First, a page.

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Discussion Starter · #1 ·
Can I ask if anyone knows whether it harms the clutch in the i-SHIFT to leave the car in 'auto' when stationary at traffic lights or in a motorway holdup; or should should I put the car in 'neutral' :?:

The i-SHIFT is an 'automated manual' and it makes reference to 'the clutch' in the handbook. It may be that the 'clutch' is of a different construction to a manual gearbox with a foot operated clutch, and is designed for prolonged 'stationary' situations. Obviously, as with non-auto cars, for a long delay you would probably switch off the engine anyway but I can't really see the point of having 'auto' unless you could just 'select and forget'. [smilie=q-mark.gif]
 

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The clutch on the i-SHIFT is the same as the manual car. It is not a torque convertor (as on a conventional auto box). When stationary, the clutch will be disengaged as it would if you had your foot on the clutch pedal.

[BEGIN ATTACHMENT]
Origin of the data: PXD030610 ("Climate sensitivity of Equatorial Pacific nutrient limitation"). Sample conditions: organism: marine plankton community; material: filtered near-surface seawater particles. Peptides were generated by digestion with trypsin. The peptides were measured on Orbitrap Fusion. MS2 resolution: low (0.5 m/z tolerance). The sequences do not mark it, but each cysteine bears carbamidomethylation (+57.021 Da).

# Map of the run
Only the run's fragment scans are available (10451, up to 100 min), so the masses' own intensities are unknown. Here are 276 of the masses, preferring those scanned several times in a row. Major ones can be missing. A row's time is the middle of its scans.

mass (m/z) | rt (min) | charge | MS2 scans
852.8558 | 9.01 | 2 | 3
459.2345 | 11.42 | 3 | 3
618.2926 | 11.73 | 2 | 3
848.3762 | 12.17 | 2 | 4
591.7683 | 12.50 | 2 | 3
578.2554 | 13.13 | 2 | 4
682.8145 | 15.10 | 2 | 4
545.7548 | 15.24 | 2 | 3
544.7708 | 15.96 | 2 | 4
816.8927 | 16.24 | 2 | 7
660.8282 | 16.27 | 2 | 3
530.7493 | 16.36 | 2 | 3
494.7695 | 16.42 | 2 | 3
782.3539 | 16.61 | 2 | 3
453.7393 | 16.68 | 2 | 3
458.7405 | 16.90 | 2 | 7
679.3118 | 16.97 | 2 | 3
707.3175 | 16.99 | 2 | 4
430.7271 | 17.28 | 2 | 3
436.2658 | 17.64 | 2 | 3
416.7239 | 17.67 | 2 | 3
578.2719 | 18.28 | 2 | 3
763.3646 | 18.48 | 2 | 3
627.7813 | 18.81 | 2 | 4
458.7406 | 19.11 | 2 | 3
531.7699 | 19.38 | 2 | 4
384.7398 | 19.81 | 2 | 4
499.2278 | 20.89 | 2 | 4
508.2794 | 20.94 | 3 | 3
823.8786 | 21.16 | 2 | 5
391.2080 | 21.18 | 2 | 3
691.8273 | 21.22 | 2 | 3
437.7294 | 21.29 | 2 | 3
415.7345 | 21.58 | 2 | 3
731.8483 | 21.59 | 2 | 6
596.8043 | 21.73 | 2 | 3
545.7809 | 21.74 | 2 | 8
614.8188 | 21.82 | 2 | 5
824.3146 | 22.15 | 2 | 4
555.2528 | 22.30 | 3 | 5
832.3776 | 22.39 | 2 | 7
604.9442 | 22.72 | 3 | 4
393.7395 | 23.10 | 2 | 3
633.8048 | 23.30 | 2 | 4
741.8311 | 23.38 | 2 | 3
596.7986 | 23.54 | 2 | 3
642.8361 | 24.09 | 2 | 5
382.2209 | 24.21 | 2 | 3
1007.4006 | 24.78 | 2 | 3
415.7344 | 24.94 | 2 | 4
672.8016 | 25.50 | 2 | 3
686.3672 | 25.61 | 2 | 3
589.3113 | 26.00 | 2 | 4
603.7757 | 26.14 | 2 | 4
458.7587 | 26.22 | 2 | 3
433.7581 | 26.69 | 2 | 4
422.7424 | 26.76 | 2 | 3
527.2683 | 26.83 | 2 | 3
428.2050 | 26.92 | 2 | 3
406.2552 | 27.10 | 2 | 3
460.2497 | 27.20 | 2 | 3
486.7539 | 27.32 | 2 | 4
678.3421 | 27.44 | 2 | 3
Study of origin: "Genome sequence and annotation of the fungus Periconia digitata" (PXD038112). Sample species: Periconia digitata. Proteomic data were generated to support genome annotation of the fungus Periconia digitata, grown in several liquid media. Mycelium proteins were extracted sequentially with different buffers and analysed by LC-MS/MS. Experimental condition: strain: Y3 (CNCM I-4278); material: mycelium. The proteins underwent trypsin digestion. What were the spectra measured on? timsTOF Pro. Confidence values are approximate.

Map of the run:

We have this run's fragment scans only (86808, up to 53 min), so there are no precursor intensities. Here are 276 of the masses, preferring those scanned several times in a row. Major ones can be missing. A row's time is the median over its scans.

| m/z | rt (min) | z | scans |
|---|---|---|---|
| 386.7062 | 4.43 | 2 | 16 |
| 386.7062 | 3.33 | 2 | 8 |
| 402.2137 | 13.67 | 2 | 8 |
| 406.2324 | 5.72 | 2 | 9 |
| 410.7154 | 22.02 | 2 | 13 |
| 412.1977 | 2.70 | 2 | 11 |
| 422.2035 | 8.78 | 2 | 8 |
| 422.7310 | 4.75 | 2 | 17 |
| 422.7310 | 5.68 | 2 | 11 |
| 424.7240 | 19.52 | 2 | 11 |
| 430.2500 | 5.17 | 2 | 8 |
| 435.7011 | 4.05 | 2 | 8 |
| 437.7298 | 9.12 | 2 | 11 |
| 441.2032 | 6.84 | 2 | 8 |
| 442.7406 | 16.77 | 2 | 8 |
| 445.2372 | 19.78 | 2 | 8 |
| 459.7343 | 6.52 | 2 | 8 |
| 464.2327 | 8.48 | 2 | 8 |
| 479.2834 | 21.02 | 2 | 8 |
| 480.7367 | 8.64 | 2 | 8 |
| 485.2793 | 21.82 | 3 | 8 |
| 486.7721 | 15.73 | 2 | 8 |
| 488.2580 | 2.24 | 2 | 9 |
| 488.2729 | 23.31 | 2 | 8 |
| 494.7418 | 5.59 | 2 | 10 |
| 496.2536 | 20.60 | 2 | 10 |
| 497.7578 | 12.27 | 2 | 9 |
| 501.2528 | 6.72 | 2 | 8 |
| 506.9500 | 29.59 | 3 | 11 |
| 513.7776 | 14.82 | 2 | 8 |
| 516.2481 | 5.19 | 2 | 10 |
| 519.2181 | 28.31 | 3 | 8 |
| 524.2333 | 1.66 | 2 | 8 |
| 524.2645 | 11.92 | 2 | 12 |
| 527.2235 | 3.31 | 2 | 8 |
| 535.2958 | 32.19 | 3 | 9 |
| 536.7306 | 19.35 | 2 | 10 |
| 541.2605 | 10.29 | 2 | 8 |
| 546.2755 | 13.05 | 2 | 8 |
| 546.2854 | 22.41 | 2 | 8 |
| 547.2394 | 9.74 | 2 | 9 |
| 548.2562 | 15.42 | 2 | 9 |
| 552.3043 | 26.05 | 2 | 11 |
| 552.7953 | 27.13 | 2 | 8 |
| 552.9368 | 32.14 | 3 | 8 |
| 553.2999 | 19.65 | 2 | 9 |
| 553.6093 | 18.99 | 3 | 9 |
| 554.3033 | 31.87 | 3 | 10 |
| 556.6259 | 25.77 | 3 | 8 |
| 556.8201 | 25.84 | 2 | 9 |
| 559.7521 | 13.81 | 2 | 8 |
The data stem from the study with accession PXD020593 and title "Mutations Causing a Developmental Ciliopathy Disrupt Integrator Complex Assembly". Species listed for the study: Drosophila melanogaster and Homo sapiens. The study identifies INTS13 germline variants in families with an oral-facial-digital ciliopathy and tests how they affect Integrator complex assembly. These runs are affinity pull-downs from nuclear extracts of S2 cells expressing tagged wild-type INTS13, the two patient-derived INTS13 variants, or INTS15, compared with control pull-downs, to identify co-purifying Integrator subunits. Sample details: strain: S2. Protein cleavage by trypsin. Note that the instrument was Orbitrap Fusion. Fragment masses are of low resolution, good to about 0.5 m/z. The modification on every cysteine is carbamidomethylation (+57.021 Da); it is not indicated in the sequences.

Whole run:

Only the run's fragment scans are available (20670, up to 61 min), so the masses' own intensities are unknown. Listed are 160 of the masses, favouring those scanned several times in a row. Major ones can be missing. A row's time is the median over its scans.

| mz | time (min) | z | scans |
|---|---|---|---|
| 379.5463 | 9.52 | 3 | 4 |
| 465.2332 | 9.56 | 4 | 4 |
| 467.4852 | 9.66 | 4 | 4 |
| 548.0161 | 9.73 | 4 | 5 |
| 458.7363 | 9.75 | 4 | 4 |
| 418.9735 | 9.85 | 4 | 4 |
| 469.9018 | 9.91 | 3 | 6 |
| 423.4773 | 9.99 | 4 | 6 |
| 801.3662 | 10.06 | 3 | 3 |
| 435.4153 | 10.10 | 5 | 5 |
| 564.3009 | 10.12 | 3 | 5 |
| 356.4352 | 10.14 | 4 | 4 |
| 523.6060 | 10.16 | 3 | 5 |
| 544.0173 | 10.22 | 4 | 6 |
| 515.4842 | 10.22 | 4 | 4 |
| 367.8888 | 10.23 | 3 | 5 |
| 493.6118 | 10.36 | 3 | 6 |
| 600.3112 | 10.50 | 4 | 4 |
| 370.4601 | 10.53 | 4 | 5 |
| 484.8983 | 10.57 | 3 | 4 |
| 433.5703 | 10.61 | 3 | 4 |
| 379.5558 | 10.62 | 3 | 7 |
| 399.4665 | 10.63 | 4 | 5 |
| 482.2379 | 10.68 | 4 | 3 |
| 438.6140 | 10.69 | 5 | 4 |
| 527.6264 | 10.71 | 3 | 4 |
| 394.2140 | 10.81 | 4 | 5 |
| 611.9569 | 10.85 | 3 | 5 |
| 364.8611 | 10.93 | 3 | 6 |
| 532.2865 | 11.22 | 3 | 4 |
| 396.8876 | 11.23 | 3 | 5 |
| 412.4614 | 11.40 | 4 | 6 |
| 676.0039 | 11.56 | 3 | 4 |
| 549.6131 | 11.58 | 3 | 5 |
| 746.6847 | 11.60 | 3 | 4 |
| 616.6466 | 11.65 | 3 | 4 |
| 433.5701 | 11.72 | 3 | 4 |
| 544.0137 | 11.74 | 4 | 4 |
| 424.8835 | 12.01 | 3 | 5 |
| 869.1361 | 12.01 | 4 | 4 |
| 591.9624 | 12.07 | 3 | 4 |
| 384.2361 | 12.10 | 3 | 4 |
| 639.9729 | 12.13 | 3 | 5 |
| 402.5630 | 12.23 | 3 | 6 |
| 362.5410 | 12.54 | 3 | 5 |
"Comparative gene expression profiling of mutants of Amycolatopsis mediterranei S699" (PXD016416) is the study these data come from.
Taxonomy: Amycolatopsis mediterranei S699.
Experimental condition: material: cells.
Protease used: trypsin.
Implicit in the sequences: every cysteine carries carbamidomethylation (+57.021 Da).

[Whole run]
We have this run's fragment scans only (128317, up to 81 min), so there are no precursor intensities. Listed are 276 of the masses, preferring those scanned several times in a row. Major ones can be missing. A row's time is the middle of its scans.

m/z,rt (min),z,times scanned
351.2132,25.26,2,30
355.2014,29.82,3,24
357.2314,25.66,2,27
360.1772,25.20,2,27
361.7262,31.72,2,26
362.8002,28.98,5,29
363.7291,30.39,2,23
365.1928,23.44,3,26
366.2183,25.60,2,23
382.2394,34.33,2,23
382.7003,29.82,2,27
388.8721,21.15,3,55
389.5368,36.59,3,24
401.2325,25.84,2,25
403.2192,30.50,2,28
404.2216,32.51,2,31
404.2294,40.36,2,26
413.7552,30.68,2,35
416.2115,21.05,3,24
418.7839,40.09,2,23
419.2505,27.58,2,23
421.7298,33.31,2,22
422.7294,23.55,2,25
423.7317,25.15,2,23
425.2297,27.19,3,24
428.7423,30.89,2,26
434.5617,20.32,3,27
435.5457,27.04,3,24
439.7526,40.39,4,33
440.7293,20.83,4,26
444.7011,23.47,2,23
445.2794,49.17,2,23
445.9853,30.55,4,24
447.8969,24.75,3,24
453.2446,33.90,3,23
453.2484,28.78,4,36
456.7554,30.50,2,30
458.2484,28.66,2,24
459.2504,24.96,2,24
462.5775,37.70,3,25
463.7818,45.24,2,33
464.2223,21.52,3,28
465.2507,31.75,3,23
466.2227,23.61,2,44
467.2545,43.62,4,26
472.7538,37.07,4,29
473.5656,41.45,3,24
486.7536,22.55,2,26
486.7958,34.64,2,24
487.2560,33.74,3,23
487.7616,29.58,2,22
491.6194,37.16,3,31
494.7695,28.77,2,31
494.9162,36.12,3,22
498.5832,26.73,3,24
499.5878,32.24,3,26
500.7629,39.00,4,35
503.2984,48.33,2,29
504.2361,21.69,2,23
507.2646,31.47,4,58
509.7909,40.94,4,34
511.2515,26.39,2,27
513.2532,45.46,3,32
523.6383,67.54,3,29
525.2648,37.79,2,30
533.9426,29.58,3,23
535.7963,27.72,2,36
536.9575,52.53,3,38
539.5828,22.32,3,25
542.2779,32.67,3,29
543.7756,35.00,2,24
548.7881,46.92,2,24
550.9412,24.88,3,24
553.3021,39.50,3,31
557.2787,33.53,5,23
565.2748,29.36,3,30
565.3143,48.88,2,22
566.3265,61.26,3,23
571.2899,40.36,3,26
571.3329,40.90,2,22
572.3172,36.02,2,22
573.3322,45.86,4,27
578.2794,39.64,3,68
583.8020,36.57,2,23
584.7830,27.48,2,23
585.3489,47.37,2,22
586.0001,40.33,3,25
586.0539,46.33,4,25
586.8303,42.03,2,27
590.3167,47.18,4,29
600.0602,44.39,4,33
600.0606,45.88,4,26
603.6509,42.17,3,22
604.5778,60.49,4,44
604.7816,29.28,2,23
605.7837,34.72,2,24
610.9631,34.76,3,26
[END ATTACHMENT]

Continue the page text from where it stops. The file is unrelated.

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It's not quite that simple. I expected the clutch to disconnect completely, which it doesn't, but asked the dealer if this was OK, and he said there is supposed to be a small amount of residual drag. Also, if you look carefully at the rev counter as you come to a halt, the revs are probably at over 1000 as you come to a halt, but then after about a second, they go down to normal tickover level. So I think it knows what it's doing, although I'm not sure what it's doing it with!
 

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Discussion Starter · #4 ·
..hmm, that means I should treat the clutch as I would in a manual then; otherwise I could be wearing it out. [smilie=confuzzled.: Why did I bother then with 'auto' :?:

The last time I changed clutch plates was way back in 1960!!! I guess technology has moved forward since then but why don't they say 'it's an auto; but treat it like a manual when you stop' ? [smilie=sillyjester: Do modern clutches 'burn out' like they did then :?:
 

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Allan